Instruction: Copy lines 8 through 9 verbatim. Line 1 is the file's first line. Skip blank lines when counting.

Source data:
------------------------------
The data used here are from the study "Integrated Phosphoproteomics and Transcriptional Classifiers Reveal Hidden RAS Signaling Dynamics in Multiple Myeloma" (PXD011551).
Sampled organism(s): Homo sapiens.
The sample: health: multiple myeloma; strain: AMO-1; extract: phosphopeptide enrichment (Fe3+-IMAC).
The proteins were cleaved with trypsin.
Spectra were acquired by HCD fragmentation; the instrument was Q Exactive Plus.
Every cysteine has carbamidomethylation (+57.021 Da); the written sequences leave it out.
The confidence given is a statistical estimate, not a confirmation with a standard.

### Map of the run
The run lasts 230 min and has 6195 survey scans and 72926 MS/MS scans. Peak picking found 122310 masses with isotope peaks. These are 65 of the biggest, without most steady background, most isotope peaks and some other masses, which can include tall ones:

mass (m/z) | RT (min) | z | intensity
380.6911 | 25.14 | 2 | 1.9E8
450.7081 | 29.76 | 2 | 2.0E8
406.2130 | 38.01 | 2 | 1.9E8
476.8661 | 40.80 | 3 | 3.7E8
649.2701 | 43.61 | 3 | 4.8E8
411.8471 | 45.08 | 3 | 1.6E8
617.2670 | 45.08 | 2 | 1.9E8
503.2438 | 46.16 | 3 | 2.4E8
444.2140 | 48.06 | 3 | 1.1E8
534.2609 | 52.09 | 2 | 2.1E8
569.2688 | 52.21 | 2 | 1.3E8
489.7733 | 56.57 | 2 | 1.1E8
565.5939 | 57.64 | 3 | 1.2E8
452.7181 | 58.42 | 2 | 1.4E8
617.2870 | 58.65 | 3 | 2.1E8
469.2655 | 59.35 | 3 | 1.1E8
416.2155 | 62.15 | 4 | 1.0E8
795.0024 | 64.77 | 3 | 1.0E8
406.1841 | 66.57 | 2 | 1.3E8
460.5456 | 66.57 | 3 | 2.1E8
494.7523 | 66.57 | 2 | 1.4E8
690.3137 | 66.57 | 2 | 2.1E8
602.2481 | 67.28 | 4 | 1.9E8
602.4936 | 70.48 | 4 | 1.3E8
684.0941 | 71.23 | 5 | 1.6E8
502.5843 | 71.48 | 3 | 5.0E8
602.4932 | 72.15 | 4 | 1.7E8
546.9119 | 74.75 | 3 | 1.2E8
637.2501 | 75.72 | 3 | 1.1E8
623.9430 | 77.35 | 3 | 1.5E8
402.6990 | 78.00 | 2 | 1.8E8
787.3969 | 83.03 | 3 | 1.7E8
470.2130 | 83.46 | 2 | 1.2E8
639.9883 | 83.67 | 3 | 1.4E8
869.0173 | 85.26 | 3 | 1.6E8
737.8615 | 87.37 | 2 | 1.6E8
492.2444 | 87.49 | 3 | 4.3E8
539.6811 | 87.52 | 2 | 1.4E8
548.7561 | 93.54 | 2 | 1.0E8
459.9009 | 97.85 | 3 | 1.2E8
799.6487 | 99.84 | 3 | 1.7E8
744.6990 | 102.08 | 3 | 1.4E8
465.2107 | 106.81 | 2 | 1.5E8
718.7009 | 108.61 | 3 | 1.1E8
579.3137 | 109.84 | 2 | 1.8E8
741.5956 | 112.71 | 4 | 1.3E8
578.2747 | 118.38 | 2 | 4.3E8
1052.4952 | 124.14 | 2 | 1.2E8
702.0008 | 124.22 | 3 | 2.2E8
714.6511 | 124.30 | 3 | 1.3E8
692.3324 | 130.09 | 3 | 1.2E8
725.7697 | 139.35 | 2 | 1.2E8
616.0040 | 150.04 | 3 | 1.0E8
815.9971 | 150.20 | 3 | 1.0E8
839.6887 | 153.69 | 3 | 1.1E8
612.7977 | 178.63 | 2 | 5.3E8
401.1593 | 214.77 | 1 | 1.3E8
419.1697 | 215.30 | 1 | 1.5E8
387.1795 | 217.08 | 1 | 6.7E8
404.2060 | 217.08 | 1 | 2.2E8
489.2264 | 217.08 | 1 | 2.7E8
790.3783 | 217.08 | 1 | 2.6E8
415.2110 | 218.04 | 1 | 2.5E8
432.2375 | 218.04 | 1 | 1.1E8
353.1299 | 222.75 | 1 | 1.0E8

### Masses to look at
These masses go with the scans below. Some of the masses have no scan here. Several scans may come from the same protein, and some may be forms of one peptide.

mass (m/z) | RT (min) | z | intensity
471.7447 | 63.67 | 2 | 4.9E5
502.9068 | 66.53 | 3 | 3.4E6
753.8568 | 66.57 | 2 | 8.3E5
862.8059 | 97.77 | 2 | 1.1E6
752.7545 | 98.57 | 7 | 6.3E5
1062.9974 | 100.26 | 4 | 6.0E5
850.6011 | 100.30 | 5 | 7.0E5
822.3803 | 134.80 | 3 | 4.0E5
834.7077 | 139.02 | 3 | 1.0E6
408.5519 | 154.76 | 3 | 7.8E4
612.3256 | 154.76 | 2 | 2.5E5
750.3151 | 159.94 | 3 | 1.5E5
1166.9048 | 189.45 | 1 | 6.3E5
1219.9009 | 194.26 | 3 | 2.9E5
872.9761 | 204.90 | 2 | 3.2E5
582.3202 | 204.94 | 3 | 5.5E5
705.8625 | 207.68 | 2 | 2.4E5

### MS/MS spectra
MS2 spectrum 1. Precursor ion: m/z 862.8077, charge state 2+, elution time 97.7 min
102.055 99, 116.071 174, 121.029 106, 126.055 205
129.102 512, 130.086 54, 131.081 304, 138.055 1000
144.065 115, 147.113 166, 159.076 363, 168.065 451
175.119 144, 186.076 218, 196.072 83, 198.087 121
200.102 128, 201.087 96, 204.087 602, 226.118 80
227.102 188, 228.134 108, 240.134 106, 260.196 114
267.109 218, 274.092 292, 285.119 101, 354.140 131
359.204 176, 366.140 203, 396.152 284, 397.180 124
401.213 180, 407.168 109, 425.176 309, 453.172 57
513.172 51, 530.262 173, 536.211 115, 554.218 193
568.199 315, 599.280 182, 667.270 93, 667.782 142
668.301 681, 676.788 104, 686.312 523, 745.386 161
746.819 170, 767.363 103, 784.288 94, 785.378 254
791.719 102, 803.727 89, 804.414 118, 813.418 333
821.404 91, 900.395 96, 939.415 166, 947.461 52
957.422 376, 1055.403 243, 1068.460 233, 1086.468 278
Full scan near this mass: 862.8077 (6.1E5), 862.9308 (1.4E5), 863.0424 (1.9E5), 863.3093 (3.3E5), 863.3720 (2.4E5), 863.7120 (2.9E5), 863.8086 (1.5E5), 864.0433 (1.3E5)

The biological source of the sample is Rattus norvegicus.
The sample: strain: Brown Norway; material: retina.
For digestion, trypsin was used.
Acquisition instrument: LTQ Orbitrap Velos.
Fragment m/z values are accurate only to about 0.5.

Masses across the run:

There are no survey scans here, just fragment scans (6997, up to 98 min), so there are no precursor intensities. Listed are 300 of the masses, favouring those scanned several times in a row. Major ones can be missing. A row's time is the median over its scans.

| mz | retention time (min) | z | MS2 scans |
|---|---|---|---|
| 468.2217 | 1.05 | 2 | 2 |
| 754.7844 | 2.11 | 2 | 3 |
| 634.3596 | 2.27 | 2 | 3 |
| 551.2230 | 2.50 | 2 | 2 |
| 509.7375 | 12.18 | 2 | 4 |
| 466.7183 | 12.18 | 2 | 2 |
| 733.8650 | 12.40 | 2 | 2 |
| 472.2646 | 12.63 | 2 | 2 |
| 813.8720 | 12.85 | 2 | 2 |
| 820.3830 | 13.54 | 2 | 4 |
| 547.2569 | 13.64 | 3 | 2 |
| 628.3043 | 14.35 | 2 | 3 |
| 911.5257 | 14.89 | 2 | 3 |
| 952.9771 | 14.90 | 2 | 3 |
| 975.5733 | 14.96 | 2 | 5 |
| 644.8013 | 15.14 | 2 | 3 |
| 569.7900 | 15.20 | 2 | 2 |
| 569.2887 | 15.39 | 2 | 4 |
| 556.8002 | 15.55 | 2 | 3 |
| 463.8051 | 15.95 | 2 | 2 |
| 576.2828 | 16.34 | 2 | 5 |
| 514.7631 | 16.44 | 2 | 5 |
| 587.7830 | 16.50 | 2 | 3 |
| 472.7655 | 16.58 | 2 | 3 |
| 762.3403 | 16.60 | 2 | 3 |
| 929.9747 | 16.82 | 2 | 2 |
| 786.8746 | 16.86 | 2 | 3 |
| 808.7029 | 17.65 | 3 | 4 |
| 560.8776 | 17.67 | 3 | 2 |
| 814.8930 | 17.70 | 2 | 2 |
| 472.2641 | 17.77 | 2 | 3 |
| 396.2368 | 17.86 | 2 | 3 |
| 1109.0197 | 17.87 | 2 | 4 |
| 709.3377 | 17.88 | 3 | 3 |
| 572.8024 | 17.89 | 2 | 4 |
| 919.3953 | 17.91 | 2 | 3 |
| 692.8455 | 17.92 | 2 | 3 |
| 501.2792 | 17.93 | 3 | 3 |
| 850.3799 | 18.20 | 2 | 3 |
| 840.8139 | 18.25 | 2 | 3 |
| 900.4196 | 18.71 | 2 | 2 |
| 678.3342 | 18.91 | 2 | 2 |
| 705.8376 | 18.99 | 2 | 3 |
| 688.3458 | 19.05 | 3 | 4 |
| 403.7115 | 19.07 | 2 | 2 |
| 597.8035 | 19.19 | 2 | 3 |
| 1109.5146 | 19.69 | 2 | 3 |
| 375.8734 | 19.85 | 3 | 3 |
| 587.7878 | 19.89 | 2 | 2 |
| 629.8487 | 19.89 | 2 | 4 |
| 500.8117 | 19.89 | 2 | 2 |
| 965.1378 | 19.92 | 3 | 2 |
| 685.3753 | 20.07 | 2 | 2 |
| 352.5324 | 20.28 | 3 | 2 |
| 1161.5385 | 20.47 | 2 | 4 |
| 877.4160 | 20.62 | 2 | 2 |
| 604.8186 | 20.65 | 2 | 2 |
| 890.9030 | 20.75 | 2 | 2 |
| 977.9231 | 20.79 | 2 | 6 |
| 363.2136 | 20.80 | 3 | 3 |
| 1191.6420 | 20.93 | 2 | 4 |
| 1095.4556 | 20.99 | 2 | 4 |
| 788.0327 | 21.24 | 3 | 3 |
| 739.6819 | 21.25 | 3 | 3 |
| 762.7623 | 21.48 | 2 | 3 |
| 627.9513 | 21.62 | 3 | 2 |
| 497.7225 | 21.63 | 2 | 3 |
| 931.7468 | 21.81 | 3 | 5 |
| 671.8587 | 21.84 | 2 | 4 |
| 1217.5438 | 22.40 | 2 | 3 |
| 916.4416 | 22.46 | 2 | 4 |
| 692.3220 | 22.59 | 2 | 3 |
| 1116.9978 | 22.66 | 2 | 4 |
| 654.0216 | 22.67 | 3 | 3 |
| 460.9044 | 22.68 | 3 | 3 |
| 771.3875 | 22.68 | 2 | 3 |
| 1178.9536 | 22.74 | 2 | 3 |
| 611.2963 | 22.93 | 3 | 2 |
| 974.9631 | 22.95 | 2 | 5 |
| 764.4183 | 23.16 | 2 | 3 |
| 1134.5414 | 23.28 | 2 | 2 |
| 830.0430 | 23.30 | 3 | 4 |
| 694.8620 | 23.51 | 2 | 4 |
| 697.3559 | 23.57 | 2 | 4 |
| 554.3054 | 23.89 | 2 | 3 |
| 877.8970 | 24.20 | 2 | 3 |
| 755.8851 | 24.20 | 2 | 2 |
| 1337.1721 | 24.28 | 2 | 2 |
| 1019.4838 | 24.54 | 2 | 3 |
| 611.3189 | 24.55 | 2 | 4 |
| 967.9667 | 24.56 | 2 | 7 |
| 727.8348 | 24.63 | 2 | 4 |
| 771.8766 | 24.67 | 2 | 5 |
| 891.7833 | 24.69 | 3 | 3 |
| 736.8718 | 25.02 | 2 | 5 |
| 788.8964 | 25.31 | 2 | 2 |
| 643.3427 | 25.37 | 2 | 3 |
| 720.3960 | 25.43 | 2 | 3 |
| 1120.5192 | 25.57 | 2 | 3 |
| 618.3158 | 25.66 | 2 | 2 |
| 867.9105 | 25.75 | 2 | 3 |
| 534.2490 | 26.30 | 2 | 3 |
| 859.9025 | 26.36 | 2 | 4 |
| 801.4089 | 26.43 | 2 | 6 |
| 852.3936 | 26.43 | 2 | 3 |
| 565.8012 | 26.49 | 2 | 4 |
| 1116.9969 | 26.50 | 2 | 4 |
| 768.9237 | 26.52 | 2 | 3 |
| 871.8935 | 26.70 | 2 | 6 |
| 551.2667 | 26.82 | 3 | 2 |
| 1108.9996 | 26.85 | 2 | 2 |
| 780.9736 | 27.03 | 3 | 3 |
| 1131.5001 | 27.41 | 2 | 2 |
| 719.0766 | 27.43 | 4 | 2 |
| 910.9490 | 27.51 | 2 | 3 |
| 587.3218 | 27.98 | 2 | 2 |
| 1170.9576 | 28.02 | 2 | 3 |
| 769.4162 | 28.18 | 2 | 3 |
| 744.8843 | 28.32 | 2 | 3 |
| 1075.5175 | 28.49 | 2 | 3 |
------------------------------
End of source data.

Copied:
### Map of the run
The run lasts 230 min and has 6195 survey scans and 72926 MS/MS scans. Peak picking found 122310 masses with isotope peaks. These are 65 of the biggest, without most steady background, most isotope peaks and some other masses, which can include tall ones: